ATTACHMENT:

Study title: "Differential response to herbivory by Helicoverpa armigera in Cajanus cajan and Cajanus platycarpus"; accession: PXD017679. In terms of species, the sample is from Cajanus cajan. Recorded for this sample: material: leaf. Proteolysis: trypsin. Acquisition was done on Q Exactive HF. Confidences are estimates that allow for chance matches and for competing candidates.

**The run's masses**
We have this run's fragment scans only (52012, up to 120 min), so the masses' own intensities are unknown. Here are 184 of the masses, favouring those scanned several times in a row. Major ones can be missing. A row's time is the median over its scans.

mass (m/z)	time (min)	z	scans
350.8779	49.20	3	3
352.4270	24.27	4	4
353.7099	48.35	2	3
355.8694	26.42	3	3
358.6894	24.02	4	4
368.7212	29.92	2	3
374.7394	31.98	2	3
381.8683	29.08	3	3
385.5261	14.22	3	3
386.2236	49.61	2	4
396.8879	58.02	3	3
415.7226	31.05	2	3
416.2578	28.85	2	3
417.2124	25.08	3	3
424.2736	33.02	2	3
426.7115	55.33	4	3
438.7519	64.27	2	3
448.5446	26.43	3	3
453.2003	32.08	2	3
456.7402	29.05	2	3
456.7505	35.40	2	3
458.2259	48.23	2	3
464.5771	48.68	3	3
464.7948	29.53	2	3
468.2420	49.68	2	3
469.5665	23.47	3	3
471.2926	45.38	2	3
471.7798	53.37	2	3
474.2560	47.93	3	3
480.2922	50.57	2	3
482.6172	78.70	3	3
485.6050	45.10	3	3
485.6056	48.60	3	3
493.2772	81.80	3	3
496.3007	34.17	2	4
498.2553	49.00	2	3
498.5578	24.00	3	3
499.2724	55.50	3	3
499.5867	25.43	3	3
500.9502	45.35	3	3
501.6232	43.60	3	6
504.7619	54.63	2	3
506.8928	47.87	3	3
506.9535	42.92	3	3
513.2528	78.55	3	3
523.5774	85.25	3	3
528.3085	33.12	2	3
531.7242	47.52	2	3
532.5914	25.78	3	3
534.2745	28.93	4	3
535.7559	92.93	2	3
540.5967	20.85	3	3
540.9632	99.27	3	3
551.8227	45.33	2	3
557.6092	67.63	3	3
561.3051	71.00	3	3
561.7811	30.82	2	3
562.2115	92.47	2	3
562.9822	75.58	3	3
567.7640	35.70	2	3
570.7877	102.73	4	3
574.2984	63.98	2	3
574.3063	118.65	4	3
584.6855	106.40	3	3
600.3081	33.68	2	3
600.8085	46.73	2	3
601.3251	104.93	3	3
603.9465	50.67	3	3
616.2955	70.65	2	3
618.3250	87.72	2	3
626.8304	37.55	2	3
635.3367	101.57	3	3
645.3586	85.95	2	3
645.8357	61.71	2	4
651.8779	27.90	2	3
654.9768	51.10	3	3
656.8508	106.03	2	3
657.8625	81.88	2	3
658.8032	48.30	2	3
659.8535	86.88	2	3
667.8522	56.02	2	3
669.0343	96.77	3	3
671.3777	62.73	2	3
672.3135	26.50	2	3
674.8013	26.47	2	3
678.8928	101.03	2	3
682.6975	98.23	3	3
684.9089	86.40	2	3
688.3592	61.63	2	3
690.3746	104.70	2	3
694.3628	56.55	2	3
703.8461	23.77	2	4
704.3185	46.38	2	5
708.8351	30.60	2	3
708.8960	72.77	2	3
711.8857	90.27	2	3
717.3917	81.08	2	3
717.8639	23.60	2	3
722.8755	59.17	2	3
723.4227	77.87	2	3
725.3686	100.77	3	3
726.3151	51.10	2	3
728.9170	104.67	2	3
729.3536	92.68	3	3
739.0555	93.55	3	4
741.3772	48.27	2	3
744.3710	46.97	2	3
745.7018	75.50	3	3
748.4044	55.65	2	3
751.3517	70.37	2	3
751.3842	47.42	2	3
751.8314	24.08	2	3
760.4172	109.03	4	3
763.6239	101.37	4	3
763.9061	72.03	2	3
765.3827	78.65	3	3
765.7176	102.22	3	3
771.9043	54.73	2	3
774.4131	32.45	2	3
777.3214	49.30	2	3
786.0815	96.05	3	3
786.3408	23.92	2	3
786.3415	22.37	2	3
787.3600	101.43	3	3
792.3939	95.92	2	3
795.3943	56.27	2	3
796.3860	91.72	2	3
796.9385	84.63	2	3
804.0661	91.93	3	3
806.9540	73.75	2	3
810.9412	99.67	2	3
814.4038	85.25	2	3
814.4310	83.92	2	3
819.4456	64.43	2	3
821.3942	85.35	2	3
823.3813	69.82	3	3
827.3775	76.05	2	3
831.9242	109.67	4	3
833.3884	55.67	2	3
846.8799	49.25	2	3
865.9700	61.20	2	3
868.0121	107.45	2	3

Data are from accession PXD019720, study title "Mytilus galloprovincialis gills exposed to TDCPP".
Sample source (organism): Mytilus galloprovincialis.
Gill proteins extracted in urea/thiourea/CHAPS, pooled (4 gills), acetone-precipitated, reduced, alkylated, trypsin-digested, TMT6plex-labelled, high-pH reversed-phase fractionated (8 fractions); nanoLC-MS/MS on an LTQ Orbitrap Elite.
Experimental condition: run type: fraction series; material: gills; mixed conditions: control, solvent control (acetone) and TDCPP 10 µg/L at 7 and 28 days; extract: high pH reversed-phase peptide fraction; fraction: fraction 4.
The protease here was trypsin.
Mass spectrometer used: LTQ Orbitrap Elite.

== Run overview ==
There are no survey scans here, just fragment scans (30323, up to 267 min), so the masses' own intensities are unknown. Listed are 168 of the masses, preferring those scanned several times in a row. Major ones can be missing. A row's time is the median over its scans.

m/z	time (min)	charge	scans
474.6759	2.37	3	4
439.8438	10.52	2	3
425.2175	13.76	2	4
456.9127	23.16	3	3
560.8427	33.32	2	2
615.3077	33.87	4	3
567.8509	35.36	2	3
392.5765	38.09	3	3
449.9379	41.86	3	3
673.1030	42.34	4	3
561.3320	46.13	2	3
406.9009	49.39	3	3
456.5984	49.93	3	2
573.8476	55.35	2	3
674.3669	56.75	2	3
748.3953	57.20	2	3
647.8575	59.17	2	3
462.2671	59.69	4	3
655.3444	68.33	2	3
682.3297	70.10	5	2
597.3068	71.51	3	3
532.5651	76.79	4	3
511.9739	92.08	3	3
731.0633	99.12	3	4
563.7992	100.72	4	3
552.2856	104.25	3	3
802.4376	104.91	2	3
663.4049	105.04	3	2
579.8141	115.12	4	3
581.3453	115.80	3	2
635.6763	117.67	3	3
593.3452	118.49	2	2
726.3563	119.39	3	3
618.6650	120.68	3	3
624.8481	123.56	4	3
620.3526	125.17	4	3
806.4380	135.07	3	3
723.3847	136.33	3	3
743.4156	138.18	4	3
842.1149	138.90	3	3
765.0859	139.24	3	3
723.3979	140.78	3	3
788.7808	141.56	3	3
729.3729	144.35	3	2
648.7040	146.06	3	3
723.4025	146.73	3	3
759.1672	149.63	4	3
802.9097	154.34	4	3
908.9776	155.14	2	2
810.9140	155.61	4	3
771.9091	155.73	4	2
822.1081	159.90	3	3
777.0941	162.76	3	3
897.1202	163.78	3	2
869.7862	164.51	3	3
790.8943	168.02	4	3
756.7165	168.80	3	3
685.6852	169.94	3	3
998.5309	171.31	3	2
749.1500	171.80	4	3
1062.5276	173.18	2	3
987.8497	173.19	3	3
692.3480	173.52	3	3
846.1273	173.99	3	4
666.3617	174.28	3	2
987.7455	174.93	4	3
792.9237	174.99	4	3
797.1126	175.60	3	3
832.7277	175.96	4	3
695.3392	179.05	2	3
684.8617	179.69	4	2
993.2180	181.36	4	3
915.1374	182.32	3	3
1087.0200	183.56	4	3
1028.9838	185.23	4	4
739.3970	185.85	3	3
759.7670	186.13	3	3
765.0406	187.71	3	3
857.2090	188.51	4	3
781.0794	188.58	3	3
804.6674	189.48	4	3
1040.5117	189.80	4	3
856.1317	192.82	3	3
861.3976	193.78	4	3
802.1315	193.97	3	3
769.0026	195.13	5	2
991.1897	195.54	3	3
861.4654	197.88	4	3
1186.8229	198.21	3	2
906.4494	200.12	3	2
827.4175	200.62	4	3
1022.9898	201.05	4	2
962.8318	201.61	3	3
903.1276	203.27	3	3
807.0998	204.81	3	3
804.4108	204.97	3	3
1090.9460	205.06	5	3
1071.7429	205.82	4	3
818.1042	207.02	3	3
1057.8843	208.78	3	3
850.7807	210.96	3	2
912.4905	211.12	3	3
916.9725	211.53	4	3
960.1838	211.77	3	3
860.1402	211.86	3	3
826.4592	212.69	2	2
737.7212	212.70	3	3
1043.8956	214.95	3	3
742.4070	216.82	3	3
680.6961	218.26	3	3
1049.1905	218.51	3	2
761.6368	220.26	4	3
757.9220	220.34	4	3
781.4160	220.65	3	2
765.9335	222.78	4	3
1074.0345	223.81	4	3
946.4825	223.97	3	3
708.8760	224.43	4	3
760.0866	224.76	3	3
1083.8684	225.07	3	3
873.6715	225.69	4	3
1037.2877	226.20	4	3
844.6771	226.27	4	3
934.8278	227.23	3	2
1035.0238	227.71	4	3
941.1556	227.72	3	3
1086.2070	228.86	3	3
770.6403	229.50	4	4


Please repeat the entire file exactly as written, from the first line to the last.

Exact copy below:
Study title: "Differential response to herbivory by Helicoverpa armigera in Cajanus cajan and Cajanus platycarpus"; accession: PXD017679. In terms of species, the sample is from Cajanus cajan. Recorded for this sample: material: leaf. Proteolysis: trypsin. Acquisition was done on Q Exactive HF. Confidences are estimates that allow for chance matches and for competing candidates.

**The run's masses**
We have this run's fragment scans only (52012, up to 120 min), so the masses' own intensities are unknown. Here are 184 of the masses, favouring those scanned several times in a row. Major ones can be missing. A row's time is the median over its scans.

mass (m/z)	time (min)	z	scans
350.8779	49.20	3	3
352.4270	24.27	4	4
353.7099	48.35	2	3
355.8694	26.42	3	3
358.6894	24.02	4	4
368.7212	29.92	2	3
374.7394	31.98	2	3
381.8683	29.08	3	3
385.5261	14.22	3	3
386.2236	49.61	2	4
396.8879	58.02	3	3
415.7226	31.05	2	3
416.2578	28.85	2	3
417.2124	25.08	3	3
424.2736	33.02	2	3
426.7115	55.33	4	3
438.7519	64.27	2	3
448.5446	26.43	3	3
453.2003	32.08	2	3
456.7402	29.05	2	3
456.7505	35.40	2	3
458.2259	48.23	2	3
464.5771	48.68	3	3
464.7948	29.53	2	3
468.2420	49.68	2	3
469.5665	23.47	3	3
471.2926	45.38	2	3
471.7798	53.37	2	3
474.2560	47.93	3	3
480.2922	50.57	2	3
482.6172	78.70	3	3
485.6050	45.10	3	3
485.6056	48.60	3	3
493.2772	81.80	3	3
496.3007	34.17	2	4
498.2553	49.00	2	3
498.5578	24.00	3	3
499.2724	55.50	3	3
499.5867	25.43	3	3
500.9502	45.35	3	3
501.6232	43.60	3	6
504.7619	54.63	2	3
506.8928	47.87	3	3
506.9535	42.92	3	3
513.2528	78.55	3	3
523.5774	85.25	3	3
528.3085	33.12	2	3
531.7242	47.52	2	3
532.5914	25.78	3	3
534.2745	28.93	4	3
535.7559	92.93	2	3
540.5967	20.85	3	3
540.9632	99.27	3	3
551.8227	45.33	2	3
557.6092	67.63	3	3
561.3051	71.00	3	3
561.7811	30.82	2	3
562.2115	92.47	2	3
562.9822	75.58	3	3
567.7640	35.70	2	3
570.7877	102.73	4	3
574.2984	63.98	2	3
574.3063	118.65	4	3
584.6855	106.40	3	3
600.3081	33.68	2	3
600.8085	46.73	2	3
601.3251	104.93	3	3
603.9465	50.67	3	3
616.2955	70.65	2	3
618.3250	87.72	2	3
626.8304	37.55	2	3
635.3367	101.57	3	3
645.3586	85.95	2	3
645.8357	61.71	2	4
651.8779	27.90	2	3
654.9768	51.10	3	3
656.8508	106.03	2	3
657.8625	81.88	2	3
658.8032	48.30	2	3
659.8535	86.88	2	3
667.8522	56.02	2	3
669.0343	96.77	3	3
671.3777	62.73	2	3
672.3135	26.50	2	3
674.8013	26.47	2	3
678.8928	101.03	2	3
682.6975	98.23	3	3
684.9089	86.40	2	3
688.3592	61.63	2	3
690.3746	104.70	2	3
694.3628	56.55	2	3
703.8461	23.77	2	4
704.3185	46.38	2	5
708.8351	30.60	2	3
708.8960	72.77	2	3
711.8857	90.27	2	3
717.3917	81.08	2	3
717.8639	23.60	2	3
722.8755	59.17	2	3
723.4227	77.87	2	3
725.3686	100.77	3	3
726.3151	51.10	2	3
728.9170	104.67	2	3
729.3536	92.68	3	3
739.0555	93.55	3	4
741.3772	48.27	2	3
744.3710	46.97	2	3
745.7018	75.50	3	3
748.4044	55.65	2	3
751.3517	70.37	2	3
751.3842	47.42	2	3
751.8314	24.08	2	3
760.4172	109.03	4	3
763.6239	101.37	4	3
763.9061	72.03	2	3
765.3827	78.65	3	3
765.7176	102.22	3	3
771.9043	54.73	2	3
774.4131	32.45	2	3
777.3214	49.30	2	3
786.0815	96.05	3	3
786.3408	23.92	2	3
786.3415	22.37	2	3
787.3600	101.43	3	3
792.3939	95.92	2	3
795.3943	56.27	2	3
796.3860	91.72	2	3
796.9385	84.63	2	3
804.0661	91.93	3	3
806.9540	73.75	2	3
810.9412	99.67	2	3
814.4038	85.25	2	3
814.4310	83.92	2	3
819.4456	64.43	2	3
821.3942	85.35	2	3
823.3813	69.82	3	3
827.3775	76.05	2	3
831.9242	109.67	4	3
833.3884	55.67	2	3
846.8799	49.25	2	3
865.9700	61.20	2	3
868.0121	107.45	2	3

Data are from accession PXD019720, study title "Mytilus galloprovincialis gills exposed to TDCPP".
Sample source (organism): Mytilus galloprovincialis.
Gill proteins extracted in urea/thiourea/CHAPS, pooled (4 gills), acetone-precipitated, reduced, alkylated, trypsin-digested, TMT6plex-labelled, high-pH reversed-phase fractionated (8 fractions); nanoLC-MS/MS on an LTQ Orbitrap Elite.
Experimental condition: run type: fraction series; material: gills; mixed conditions: control, solvent control (acetone) and TDCPP 10 µg/L at 7 and 28 days; extract: high pH reversed-phase peptide fraction; fraction: fraction 4.
The protease here was trypsin.
Mass spectrometer used: LTQ Orbitrap Elite.

== Run overview ==
There are no survey scans here, just fragment scans (30323, up to 267 min), so the masses' own intensities are unknown. Listed are 168 of the masses, preferring those scanned several times in a row. Major ones can be missing. A row's time is the median over its scans.

m/z	time (min)	charge	scans
474.6759	2.37	3	4
439.8438	10.52	2	3
425.2175	13.76	2	4
456.9127	23.16	3	3
560.8427	33.32	2	2
615.3077	33.87	4	3
567.8509	35.36	2	3
392.5765	38.09	3	3
449.9379	41.86	3	3
673.1030	42.34	4	3
561.3320	46.13	2	3
406.9009	49.39	3	3
456.5984	49.93	3	2
573.8476	55.35	2	3
674.3669	56.75	2	3
748.3953	57.20	2	3
647.8575	59.17	2	3
462.2671	59.69	4	3
655.3444	68.33	2	3
682.3297	70.10	5	2
597.3068	71.51	3	3
532.5651	76.79	4	3
511.9739	92.08	3	3
731.0633	99.12	3	4
563.7992	100.72	4	3
552.2856	104.25	3	3
802.4376	104.91	2	3
663.4049	105.04	3	2
579.8141	115.12	4	3
581.3453	115.80	3	2
635.6763	117.67	3	3
593.3452	118.49	2	2
726.3563	119.39	3	3
618.6650	120.68	3	3
624.8481	123.56	4	3
620.3526	125.17	4	3
806.4380	135.07	3	3
723.3847	136.33	3	3
743.4156	138.18	4	3
842.1149	138.90	3	3
765.0859	139.24	3	3
723.3979	140.78	3	3
788.7808	141.56	3	3
729.3729	144.35	3	2
648.7040	146.06	3	3
723.4025	146.73	3	3
759.1672	149.63	4	3
802.9097	154.34	4	3
908.9776	155.14	2	2
810.9140	155.61	4	3
771.9091	155.73	4	2
822.1081	159.90	3	3
777.0941	162.76	3	3
897.1202	163.78	3	2
869.7862	164.51	3	3
790.8943	168.02	4	3
756.7165	168.80	3	3
685.6852	169.94	3	3
998.5309	171.31	3	2
749.1500	171.80	4	3
1062.5276	173.18	2	3
987.8497	173.19	3	3
692.3480	173.52	3	3
846.1273	173.99	3	4
666.3617	174.28	3	2
987.7455	174.93	4	3
792.9237	174.99	4	3
797.1126	175.60	3	3
832.7277	175.96	4	3
695.3392	179.05	2	3
684.8617	179.69	4	2
993.2180	181.36	4	3
915.1374	182.32	3	3
1087.0200	183.56	4	3
1028.9838	185.23	4	4
739.3970	185.85	3	3
759.7670	186.13	3	3
765.0406	187.71	3	3
857.2090	188.51	4	3
781.0794	188.58	3	3
804.6674	189.48	4	3
1040.5117	189.80	4	3
856.1317	192.82	3	3
861.3976	193.78	4	3
802.1315	193.97	3	3
769.0026	195.13	5	2
991.1897	195.54	3	3
861.4654	197.88	4	3
1186.8229	198.21	3	2
906.4494	200.12	3	2
827.4175	200.62	4	3
1022.9898	201.05	4	2
962.8318	201.61	3	3
903.1276	203.27	3	3
807.0998	204.81	3	3
804.4108	204.97	3	3
1090.9460	205.06	5	3
1071.7429	205.82	4	3
818.1042	207.02	3	3
1057.8843	208.78	3	3
850.7807	210.96	3	2
912.4905	211.12	3	3
916.9725	211.53	4	3
960.1838	211.77	3	3
860.1402	211.86	3	3
826.4592	212.69	2	2
737.7212	212.70	3	3
1043.8956	214.95	3	3
742.4070	216.82	3	3
680.6961	218.26	3	3
1049.1905	218.51	3	2
761.6368	220.26	4	3
757.9220	220.34	4	3
781.4160	220.65	3	2
765.9335	222.78	4	3
1074.0345	223.81	4	3
946.4825	223.97	3	3
708.8760	224.43	4	3
760.0866	224.76	3	3
1083.8684	225.07	3	3
873.6715	225.69	4	3
1037.2877	226.20	4	3
844.6771	226.27	4	3
934.8278	227.23	3	2
1035.0238	227.71	4	3
941.1556	227.72	3	3
1086.2070	228.86	3	3
770.6403	229.50	4	4